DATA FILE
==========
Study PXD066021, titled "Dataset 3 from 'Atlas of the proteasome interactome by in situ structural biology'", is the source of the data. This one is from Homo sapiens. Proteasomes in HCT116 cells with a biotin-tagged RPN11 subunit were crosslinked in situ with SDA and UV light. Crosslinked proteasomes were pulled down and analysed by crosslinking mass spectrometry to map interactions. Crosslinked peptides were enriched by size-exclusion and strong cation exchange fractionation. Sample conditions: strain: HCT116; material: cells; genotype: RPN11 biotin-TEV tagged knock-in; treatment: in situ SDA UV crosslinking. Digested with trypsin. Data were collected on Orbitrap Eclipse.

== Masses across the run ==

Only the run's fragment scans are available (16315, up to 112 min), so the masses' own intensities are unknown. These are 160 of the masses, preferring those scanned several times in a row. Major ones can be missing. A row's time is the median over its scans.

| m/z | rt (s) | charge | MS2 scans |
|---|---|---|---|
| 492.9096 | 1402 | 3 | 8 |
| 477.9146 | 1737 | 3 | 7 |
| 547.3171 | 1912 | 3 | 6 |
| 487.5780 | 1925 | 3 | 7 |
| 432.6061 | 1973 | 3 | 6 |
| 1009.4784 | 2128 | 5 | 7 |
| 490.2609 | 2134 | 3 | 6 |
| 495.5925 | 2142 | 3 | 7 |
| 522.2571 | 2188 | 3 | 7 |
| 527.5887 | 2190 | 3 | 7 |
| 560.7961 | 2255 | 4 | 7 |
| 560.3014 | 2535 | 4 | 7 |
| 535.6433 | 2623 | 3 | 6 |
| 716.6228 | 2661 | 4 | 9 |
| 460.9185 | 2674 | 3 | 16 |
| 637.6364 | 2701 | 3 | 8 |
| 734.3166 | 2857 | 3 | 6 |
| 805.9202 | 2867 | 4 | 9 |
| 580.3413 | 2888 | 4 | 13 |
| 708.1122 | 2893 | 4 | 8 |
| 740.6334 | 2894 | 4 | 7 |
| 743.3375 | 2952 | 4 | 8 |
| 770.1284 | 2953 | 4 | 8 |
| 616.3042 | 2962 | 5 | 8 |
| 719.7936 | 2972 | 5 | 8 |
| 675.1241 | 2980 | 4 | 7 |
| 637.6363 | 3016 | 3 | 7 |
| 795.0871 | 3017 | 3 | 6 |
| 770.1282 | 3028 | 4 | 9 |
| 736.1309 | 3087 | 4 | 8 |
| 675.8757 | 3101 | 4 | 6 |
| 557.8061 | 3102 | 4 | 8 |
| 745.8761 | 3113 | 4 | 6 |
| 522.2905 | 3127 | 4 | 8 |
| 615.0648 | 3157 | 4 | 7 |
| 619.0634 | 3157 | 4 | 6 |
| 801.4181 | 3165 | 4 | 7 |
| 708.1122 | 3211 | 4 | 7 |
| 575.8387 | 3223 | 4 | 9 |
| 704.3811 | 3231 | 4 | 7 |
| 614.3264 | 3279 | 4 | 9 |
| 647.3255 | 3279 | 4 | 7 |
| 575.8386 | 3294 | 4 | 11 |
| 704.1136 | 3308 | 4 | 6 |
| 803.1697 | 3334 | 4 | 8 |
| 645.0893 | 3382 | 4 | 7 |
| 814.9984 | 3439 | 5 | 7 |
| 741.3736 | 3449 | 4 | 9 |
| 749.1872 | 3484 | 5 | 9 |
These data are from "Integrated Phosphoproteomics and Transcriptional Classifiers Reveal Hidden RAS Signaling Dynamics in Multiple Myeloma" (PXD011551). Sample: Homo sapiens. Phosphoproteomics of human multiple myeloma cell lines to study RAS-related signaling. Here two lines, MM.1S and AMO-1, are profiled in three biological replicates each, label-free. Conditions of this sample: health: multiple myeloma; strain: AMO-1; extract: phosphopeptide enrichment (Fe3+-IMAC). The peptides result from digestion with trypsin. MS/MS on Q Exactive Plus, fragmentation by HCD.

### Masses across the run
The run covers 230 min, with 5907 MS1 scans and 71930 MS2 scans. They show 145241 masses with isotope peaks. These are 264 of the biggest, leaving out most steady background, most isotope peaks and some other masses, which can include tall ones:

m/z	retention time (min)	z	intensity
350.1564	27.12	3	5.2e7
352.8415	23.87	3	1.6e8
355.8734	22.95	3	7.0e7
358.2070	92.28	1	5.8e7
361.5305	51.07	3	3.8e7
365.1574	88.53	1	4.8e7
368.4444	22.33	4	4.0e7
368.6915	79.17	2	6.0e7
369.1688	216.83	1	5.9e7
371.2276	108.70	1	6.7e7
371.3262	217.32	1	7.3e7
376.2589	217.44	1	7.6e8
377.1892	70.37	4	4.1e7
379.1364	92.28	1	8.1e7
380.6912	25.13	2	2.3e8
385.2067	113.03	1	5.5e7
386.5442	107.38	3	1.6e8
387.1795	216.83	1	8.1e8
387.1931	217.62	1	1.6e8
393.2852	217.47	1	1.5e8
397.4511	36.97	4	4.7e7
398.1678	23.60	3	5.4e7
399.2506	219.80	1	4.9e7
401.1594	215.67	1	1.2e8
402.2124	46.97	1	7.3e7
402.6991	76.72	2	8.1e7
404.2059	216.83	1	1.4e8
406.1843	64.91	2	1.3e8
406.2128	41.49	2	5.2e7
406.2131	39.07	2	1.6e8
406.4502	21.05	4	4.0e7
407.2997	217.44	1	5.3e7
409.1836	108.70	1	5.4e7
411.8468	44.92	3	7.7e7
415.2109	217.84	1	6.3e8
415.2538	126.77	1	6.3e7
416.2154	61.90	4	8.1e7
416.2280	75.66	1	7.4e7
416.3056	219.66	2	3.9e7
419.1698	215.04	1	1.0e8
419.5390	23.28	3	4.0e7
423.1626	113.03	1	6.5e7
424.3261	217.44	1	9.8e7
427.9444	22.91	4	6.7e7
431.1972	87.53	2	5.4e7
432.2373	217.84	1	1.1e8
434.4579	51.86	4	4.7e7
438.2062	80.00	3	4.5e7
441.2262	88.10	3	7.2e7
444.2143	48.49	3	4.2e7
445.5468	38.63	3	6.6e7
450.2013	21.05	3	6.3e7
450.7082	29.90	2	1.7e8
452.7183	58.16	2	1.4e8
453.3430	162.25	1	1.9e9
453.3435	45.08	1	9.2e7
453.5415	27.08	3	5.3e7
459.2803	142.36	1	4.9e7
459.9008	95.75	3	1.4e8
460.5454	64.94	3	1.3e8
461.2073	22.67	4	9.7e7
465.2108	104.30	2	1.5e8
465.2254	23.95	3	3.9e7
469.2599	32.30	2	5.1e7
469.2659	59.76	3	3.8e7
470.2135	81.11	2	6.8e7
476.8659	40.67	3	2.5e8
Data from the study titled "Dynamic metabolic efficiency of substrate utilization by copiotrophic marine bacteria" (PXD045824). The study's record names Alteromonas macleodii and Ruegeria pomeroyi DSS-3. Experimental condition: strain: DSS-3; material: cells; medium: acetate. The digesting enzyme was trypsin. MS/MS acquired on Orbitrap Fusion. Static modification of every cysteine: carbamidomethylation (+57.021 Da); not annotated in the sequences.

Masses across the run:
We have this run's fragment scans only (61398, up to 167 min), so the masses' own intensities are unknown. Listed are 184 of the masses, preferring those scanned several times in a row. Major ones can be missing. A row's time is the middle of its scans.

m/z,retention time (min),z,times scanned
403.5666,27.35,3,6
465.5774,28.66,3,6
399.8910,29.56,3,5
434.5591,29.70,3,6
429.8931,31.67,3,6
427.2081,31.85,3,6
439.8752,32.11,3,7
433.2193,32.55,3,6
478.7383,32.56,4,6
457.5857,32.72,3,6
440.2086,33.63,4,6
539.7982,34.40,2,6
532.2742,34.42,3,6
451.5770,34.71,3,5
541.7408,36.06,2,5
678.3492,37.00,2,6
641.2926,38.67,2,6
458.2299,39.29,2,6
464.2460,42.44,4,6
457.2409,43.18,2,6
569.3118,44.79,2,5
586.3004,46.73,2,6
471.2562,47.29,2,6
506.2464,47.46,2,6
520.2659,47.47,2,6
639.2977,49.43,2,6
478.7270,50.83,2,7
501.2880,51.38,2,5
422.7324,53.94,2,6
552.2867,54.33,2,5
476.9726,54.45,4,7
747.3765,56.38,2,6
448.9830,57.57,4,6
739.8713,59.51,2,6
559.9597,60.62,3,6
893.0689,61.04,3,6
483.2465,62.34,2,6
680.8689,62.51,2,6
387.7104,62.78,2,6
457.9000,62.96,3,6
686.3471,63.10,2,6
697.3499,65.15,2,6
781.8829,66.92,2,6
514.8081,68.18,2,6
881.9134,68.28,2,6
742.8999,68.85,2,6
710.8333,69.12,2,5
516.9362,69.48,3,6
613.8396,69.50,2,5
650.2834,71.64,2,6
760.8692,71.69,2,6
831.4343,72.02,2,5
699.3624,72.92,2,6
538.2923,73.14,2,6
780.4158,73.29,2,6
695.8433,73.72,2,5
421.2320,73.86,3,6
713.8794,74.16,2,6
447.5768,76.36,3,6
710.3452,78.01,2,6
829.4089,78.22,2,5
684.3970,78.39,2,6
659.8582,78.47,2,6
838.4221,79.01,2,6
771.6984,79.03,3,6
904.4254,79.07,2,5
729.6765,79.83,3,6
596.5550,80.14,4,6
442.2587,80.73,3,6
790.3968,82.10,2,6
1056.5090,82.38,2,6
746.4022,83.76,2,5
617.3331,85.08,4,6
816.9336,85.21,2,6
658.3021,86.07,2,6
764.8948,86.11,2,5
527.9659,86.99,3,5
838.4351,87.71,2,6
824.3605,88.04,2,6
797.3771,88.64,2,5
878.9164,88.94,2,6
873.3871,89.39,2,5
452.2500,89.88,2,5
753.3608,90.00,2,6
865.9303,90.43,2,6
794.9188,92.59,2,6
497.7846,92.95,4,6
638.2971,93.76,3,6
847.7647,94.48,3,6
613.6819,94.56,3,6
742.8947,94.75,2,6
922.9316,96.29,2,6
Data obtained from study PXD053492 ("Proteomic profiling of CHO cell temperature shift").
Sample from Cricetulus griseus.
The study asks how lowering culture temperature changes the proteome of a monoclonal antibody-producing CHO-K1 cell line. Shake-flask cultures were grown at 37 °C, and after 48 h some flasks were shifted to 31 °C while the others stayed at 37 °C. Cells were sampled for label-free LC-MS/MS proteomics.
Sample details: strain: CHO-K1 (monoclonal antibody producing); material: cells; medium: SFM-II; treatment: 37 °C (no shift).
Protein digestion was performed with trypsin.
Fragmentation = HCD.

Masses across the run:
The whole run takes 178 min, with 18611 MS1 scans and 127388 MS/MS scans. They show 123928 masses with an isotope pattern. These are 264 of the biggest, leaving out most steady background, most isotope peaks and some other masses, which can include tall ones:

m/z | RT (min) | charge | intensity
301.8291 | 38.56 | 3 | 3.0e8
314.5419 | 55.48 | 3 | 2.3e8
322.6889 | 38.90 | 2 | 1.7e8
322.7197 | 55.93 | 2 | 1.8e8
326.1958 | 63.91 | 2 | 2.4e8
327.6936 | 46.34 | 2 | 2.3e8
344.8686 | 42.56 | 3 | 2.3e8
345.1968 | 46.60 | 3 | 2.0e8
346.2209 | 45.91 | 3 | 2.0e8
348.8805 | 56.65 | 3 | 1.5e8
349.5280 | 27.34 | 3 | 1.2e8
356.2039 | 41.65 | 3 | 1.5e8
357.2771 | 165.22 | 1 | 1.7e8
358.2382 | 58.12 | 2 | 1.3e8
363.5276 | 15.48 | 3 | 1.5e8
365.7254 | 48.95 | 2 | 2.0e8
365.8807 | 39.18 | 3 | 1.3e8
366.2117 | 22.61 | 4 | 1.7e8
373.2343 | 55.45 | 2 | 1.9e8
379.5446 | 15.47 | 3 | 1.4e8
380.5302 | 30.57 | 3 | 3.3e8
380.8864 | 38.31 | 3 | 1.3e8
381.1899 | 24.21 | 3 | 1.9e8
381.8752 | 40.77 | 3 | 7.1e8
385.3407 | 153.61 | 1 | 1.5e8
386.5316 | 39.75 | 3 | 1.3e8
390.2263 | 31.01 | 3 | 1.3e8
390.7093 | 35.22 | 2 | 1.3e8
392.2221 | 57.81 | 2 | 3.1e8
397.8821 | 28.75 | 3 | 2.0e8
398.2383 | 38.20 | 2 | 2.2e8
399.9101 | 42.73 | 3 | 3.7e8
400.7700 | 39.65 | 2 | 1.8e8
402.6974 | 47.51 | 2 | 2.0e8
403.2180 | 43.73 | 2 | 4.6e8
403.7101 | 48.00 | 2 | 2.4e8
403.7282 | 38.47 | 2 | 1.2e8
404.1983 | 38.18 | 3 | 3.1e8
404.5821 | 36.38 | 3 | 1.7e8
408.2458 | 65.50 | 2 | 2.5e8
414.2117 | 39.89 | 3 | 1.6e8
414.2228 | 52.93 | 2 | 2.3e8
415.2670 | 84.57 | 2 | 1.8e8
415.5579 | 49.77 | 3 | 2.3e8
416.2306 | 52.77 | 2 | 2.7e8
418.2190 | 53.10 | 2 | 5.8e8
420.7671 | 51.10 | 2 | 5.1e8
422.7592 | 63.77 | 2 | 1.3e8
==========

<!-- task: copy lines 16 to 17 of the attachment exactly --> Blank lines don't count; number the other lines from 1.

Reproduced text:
| 560.7961 | 2255 | 4 | 7 |
| 560.3014 | 2535 | 4 | 7 |